Landsat at 40
Happy birthday, Landsat. Forty years ago today, this Earth-observing program was kicked off when the first Landsat satellite was launched from Vandenburg Air Force Base. Over the last decades, seven satellites have taken images of and collected data about urban growth, climate change, and natural disasters. NASA picked it's Top Ten Landsat images and featured them today. The one above has always been one of Landsat's most striking images. This composite image from two cloud-free days in 1986 and 1988 shows how clear-cutting in Mexico was so rampant that it made the political border with Guatemala, and its untouched forests, visible from space. According to NASA, it "started a discussion of conservation between the presidents of Guatemala and Mexico that led to cooperative planning of parks in both countries." Although the border is still visible, the dramatic change when the 1986-1988 image is compared to this one from 2009-2011 shows how valuable these Earth-imaging satellites can be.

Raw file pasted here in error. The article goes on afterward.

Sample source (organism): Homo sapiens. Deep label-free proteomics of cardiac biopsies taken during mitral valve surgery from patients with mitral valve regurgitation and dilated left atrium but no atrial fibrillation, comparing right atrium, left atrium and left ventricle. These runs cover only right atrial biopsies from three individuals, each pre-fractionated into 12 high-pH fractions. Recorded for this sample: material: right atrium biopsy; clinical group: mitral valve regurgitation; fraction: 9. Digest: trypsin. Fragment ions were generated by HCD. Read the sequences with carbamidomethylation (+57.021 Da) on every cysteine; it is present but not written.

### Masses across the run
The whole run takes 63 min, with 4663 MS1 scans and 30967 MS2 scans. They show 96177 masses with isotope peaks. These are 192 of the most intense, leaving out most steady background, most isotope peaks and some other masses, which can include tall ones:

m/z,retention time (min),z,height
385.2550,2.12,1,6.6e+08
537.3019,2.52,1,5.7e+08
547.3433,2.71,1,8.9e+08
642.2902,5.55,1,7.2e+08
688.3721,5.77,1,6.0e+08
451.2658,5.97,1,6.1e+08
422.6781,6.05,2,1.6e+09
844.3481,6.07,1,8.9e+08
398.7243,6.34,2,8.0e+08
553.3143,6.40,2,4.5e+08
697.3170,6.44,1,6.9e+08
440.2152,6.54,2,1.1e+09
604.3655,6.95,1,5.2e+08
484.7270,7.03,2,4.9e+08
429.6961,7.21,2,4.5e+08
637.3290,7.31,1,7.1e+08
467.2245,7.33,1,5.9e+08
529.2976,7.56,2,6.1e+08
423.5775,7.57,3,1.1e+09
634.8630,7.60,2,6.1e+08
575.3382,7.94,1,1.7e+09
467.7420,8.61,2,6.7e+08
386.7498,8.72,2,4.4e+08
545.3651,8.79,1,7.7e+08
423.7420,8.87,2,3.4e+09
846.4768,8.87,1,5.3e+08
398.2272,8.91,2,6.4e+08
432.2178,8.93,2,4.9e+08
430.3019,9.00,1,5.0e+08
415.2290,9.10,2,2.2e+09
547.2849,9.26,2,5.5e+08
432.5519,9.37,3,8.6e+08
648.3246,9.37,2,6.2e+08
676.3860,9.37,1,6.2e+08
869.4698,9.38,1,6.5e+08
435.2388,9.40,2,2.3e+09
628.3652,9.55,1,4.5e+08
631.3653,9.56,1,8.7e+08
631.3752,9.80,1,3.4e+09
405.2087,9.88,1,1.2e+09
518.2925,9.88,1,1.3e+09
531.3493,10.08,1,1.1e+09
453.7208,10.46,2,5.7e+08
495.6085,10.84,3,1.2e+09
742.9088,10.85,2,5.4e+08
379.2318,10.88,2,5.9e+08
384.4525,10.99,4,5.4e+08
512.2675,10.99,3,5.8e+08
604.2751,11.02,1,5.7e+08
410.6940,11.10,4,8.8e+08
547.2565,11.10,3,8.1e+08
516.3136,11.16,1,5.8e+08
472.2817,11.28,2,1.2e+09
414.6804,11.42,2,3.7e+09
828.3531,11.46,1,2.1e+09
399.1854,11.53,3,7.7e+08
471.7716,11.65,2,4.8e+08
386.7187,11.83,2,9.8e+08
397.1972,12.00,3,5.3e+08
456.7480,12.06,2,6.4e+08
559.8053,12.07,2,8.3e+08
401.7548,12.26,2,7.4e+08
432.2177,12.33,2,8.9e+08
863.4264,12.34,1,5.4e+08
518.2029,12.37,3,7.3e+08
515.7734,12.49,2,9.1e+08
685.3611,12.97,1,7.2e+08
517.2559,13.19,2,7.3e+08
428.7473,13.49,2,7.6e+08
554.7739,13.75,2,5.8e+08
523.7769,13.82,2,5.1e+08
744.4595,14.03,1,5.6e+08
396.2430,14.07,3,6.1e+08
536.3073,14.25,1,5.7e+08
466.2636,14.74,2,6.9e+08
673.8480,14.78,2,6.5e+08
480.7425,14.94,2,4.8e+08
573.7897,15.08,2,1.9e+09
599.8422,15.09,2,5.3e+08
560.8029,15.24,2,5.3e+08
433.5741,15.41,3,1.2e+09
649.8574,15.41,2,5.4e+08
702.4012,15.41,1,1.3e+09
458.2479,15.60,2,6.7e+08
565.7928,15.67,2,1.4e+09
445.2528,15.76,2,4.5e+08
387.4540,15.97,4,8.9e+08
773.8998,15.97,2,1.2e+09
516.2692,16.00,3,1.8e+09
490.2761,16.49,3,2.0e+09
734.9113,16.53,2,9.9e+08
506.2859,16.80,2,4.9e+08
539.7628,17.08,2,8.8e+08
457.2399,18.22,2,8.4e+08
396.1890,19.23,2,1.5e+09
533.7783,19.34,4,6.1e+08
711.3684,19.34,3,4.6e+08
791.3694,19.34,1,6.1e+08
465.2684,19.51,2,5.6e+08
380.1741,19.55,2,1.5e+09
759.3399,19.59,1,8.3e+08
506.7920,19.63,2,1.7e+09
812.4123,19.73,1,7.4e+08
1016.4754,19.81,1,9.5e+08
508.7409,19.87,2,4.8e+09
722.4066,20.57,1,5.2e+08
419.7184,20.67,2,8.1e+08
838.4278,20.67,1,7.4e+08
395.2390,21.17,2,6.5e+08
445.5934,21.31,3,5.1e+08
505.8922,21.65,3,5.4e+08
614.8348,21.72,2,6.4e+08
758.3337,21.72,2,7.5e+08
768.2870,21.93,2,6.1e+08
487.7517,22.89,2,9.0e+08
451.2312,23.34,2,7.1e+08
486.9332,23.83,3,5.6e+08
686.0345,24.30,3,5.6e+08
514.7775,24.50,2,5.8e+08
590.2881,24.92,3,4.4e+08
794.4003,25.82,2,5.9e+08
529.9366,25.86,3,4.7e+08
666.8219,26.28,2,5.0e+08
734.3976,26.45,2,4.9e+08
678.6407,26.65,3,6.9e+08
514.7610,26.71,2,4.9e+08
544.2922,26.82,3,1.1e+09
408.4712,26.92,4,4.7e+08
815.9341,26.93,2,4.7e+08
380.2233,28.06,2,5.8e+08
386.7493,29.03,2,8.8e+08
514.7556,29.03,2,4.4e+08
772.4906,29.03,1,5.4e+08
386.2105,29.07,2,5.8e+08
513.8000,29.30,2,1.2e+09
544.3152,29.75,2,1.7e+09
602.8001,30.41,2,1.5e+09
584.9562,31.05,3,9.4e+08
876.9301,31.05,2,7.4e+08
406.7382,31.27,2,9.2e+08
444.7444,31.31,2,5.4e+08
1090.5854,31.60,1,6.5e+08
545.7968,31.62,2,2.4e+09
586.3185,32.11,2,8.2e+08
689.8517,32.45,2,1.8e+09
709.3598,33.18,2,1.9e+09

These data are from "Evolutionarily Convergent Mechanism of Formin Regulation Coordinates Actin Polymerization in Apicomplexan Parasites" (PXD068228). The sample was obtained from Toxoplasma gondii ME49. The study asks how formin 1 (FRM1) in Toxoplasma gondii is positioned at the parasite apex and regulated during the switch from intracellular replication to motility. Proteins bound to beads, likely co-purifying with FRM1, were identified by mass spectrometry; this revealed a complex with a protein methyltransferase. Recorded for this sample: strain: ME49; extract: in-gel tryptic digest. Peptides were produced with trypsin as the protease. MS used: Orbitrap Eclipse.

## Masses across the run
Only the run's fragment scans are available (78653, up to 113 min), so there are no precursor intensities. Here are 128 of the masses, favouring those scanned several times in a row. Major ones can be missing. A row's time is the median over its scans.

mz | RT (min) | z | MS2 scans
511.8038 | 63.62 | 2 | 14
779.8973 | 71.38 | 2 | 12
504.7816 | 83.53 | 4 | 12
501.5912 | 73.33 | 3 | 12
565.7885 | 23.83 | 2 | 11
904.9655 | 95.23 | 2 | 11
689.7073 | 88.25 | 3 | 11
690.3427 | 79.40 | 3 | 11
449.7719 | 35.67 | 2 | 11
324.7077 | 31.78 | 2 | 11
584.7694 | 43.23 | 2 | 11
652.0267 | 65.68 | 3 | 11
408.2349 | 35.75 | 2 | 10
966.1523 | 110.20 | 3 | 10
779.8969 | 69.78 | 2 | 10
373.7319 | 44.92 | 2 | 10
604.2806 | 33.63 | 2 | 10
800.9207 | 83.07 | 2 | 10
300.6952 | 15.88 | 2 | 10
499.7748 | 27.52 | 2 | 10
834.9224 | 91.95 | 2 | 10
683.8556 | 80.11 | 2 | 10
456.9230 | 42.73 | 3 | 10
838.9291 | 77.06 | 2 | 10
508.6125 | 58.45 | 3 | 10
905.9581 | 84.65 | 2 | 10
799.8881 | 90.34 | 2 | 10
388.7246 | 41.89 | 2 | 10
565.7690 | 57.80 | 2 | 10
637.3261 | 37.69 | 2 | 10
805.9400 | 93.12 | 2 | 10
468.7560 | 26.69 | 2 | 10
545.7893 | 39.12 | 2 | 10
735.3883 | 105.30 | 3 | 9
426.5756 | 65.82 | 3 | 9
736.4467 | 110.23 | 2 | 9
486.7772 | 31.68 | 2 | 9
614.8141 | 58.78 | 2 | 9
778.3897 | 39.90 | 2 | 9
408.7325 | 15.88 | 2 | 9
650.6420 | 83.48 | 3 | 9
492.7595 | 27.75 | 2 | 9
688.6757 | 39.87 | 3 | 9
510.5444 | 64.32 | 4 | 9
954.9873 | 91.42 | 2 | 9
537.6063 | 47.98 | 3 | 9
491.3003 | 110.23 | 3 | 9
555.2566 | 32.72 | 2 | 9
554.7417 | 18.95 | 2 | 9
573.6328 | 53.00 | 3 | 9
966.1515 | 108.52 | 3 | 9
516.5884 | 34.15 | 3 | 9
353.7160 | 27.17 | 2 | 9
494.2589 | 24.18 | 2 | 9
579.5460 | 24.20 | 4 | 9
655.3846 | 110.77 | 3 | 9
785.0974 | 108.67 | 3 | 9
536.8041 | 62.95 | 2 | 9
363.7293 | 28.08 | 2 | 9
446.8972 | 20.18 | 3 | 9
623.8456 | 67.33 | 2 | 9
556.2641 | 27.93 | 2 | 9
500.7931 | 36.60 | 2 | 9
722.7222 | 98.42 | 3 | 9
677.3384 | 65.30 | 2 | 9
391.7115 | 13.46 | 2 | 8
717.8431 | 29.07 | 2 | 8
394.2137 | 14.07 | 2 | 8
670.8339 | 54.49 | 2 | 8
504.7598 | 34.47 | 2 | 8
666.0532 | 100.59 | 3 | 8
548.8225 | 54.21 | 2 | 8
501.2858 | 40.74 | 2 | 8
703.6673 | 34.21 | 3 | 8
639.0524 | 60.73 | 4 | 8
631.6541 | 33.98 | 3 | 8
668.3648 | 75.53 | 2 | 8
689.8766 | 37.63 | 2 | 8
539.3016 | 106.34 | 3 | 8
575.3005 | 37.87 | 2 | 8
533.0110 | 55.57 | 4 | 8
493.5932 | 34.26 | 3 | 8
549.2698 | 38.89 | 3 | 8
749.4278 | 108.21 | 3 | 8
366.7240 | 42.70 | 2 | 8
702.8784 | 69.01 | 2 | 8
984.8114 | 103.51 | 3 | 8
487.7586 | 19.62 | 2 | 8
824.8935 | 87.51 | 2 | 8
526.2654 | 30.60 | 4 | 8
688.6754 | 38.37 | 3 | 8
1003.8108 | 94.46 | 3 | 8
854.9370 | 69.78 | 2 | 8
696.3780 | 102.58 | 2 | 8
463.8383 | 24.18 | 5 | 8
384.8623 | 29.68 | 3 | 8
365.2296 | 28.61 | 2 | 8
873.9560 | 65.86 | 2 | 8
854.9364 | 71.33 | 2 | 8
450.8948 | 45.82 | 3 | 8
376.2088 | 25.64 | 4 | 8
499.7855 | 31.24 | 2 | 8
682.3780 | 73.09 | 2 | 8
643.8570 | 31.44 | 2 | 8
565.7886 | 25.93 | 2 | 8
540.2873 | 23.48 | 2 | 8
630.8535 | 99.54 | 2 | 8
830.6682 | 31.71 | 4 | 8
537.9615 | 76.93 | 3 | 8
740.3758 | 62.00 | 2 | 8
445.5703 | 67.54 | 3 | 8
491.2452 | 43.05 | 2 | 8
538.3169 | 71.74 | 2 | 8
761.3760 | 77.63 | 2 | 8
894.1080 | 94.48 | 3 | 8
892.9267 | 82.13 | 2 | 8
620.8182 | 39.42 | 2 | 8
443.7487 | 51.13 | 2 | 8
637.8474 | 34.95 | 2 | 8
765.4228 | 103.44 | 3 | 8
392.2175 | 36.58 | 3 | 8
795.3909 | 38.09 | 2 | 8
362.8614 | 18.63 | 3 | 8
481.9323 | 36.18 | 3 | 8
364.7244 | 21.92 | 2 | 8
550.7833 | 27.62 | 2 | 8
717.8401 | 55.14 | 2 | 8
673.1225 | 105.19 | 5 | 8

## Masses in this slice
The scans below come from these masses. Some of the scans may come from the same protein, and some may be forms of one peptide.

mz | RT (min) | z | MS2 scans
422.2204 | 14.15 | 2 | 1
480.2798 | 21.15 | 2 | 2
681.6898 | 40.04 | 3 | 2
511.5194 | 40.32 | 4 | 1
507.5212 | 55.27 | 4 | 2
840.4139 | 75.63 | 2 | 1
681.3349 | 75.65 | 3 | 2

NASA's Earth Observatory